A determination should be made regarding what equipment will remain. In some cases, the cost of interfacing existing devices with new technology may come close to or even exceed the price of a replacement. Often components such as coax cables and wiring are planned for continued use and if that is the case it should be predicated on their being thoroughly tested. Antenna coax does tend to degrade with age and replacing radios without changing the transmission line can result in less than desirable operation of the new device. Existing wire routing should also be analyzed. In some cases co-locating certain types of wire can result in electromagnetic interference (EMI).

In addition, adhering new wires along with existing bundles may present unwanted situations as excessive tightening of wire clamps, or tie wraps can compress insulation and alter the impedance of circuits. Existing splices and terminal connections should be inspected for security and general condition. A minor amount of dirt or corrosion in an electrical connection can have a significant impact to a circuit that may now be expected to carry milli-amp current flow. In the event low power digital weather radar is planned, it may well be worth the expense of having the radome either overhauled or tested to verify it will not hamper radar transmission.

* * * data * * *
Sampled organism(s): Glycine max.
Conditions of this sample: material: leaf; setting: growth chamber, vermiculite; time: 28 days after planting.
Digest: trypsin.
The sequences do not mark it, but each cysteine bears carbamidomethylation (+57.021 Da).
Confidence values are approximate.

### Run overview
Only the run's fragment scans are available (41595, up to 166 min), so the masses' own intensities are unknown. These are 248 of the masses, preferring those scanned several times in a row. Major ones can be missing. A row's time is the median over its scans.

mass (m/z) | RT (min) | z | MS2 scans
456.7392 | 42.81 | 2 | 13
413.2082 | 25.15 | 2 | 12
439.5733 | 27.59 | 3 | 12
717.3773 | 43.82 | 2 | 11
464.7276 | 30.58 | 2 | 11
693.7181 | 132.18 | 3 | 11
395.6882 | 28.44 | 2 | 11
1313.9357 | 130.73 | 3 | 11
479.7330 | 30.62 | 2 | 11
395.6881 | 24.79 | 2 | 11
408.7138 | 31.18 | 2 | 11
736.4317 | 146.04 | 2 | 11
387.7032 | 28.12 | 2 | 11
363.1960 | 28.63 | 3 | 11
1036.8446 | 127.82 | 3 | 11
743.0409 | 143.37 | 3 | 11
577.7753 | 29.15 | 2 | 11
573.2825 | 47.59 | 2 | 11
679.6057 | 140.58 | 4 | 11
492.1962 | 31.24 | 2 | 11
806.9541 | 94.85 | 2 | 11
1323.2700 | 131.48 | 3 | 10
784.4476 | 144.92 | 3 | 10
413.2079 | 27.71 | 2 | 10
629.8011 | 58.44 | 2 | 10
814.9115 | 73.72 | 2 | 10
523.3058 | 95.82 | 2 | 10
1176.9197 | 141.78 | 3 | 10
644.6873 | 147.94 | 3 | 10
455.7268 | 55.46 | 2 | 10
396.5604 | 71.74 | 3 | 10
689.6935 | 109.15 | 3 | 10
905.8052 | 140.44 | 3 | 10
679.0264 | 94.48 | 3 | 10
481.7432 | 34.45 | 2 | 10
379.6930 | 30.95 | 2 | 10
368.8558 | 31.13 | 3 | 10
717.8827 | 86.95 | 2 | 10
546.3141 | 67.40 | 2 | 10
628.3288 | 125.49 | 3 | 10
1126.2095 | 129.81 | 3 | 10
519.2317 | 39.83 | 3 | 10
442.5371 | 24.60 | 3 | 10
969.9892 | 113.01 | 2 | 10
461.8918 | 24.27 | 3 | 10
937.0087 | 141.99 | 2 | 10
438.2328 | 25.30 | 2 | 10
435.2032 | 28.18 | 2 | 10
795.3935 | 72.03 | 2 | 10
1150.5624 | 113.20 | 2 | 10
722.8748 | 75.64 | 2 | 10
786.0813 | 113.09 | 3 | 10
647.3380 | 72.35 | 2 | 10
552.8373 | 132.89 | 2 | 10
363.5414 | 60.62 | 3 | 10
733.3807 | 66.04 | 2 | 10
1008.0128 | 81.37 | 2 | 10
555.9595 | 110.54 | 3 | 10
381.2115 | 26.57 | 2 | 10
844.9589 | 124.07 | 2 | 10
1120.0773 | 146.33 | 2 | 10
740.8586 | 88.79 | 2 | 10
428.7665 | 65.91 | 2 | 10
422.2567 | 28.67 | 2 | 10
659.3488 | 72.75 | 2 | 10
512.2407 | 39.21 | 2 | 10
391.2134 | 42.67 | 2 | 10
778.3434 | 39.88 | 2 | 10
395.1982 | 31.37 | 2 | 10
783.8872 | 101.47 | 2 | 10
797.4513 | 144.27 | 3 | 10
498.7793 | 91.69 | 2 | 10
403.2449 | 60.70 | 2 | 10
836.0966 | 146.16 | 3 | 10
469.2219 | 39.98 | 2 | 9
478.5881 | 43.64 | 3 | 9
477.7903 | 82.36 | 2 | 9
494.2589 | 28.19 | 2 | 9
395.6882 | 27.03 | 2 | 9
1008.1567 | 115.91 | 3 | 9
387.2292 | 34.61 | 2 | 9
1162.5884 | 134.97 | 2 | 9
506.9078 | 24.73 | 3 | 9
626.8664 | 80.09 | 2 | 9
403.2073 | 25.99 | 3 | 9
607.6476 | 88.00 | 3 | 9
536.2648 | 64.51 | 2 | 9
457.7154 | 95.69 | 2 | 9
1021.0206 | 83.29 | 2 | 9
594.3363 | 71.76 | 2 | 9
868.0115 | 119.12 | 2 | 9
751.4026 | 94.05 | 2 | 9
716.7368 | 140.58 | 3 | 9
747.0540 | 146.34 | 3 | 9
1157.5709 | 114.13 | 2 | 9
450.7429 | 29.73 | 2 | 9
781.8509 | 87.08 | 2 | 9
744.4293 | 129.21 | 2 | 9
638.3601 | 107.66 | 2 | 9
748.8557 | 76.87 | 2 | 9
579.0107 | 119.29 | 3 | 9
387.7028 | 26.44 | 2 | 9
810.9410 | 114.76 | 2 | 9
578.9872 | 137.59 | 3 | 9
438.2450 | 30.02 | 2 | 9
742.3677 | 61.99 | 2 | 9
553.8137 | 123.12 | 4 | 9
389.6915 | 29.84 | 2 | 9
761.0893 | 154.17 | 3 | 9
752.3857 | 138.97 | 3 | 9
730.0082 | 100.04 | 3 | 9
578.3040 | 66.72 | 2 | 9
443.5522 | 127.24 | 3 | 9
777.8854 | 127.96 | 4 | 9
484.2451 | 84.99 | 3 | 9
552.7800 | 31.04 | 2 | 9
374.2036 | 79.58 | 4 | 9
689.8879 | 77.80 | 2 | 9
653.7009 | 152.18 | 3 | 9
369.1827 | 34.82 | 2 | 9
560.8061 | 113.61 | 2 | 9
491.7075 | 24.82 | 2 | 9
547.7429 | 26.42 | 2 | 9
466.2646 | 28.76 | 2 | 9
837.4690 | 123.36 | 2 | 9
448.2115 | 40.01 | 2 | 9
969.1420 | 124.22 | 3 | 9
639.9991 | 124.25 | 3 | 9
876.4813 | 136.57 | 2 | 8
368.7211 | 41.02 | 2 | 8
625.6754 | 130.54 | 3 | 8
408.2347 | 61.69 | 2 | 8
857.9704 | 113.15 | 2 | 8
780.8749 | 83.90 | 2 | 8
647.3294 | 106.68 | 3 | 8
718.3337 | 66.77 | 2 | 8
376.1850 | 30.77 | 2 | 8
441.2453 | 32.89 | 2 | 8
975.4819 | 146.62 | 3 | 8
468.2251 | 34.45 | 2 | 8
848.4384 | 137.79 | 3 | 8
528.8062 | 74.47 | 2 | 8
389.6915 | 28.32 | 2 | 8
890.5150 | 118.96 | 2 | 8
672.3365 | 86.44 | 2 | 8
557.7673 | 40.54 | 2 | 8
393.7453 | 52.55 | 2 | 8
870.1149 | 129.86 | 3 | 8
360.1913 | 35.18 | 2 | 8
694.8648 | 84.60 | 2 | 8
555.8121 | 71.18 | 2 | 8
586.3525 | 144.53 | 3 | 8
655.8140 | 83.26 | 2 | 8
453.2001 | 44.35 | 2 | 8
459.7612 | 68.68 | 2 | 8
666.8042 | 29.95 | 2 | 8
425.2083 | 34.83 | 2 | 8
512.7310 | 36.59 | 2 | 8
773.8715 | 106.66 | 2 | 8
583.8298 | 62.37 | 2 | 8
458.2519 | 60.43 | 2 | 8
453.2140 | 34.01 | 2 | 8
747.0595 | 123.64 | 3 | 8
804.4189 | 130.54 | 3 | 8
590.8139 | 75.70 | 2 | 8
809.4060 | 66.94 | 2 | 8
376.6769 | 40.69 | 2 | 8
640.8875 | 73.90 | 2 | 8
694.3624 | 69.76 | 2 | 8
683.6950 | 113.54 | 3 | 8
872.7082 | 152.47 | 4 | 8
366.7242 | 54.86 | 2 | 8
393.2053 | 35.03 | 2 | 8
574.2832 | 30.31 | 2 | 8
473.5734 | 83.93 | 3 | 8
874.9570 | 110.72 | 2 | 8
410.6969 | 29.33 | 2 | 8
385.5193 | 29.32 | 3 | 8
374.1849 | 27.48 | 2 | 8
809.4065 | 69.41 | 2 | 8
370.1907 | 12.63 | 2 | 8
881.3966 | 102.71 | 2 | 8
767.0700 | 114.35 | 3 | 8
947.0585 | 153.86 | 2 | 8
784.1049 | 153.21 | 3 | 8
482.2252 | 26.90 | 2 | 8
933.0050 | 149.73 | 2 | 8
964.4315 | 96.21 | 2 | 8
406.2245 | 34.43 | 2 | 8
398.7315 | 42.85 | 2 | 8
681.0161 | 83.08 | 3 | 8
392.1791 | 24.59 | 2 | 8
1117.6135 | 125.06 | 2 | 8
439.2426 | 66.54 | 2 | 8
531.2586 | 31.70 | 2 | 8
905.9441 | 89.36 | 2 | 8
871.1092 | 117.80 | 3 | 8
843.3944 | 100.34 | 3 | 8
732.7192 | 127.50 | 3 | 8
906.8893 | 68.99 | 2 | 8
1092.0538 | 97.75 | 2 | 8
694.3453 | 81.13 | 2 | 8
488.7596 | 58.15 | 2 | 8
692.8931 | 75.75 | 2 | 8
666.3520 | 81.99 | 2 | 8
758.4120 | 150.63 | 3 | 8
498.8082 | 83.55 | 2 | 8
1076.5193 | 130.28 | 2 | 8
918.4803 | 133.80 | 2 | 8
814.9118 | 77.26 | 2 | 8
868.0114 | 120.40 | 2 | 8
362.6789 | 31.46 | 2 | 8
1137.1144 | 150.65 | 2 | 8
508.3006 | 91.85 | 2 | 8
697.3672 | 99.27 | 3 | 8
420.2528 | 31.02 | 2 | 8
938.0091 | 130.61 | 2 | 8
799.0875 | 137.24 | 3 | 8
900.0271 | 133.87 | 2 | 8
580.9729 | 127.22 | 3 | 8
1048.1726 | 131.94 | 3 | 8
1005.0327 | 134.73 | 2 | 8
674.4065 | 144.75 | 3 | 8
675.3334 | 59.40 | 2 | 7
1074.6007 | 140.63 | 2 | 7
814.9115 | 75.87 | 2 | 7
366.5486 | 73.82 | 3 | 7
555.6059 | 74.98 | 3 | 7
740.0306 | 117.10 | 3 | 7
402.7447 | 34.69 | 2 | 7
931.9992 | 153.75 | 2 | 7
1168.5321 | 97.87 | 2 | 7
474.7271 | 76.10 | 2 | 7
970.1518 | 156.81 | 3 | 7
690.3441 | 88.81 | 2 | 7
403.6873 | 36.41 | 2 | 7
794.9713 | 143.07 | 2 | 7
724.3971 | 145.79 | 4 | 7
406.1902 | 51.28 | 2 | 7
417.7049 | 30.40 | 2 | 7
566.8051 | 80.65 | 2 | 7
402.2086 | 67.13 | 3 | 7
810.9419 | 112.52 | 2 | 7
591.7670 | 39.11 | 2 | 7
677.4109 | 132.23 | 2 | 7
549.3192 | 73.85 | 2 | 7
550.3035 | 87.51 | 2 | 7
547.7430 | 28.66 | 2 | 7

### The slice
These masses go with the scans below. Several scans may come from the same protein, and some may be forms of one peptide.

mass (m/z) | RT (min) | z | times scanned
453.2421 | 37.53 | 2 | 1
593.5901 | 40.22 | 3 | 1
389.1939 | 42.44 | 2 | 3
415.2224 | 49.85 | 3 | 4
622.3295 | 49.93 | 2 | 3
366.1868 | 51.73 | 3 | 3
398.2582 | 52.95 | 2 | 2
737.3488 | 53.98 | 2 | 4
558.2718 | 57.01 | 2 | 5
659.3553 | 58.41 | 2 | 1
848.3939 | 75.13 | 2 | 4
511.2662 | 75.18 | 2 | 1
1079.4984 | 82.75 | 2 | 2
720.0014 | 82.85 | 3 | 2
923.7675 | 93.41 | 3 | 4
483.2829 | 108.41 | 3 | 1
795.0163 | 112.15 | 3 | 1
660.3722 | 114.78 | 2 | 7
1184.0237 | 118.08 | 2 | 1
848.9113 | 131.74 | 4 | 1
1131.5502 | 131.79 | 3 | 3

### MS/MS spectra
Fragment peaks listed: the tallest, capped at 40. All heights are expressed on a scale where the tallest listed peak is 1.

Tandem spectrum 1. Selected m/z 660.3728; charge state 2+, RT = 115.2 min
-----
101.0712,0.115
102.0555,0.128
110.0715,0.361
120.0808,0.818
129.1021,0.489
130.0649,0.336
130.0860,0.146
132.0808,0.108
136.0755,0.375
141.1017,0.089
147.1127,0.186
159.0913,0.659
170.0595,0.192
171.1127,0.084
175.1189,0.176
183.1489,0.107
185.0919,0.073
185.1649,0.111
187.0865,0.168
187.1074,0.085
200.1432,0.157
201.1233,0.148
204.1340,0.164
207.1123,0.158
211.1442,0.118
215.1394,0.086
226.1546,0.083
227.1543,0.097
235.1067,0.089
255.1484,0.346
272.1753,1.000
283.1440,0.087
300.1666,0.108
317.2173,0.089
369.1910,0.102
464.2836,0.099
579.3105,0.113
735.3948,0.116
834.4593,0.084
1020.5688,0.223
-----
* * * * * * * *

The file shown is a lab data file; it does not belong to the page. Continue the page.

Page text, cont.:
Weight and balance should be considered along with a pre-installation calculation prior to finalizing a retrofit sales agreement. A recent situation occurred where a non-aviation savvy individual procured a helicopter and contracted a local shop to outfit it with all the latest equipment. Once completed, it was discovered that when fully fueled, the ship could carry the pilot and one-half a passenger with no luggage.

This may be acceptable if the aircraft is intended to carry only a few passengers short distances. Unfortunately, that wasn’t the case.

Consider impact of changes
Technology upgrades tend to supply many advantages. Newer equipment is frequently lighter in weight, consumes less electrical power, and produces less heat than predecessors. The above statement is not categorically true and does point out several factors.

A preview of the Electrical Load Analysis is a good starting point. Size and weight of components will influence location and structural attachment to the airframe. When determining the site for a new device, maintenance accessibility is an important factor. Equipment with a known high reliability may not require a position in the most convenient location, but if their planned installation does impede access to other devices, further consideration may be in order.

Just because new flight displays that produce less heat than the equipment they replace are installed in the instrument panel does not always mean the overall panel will be cooler.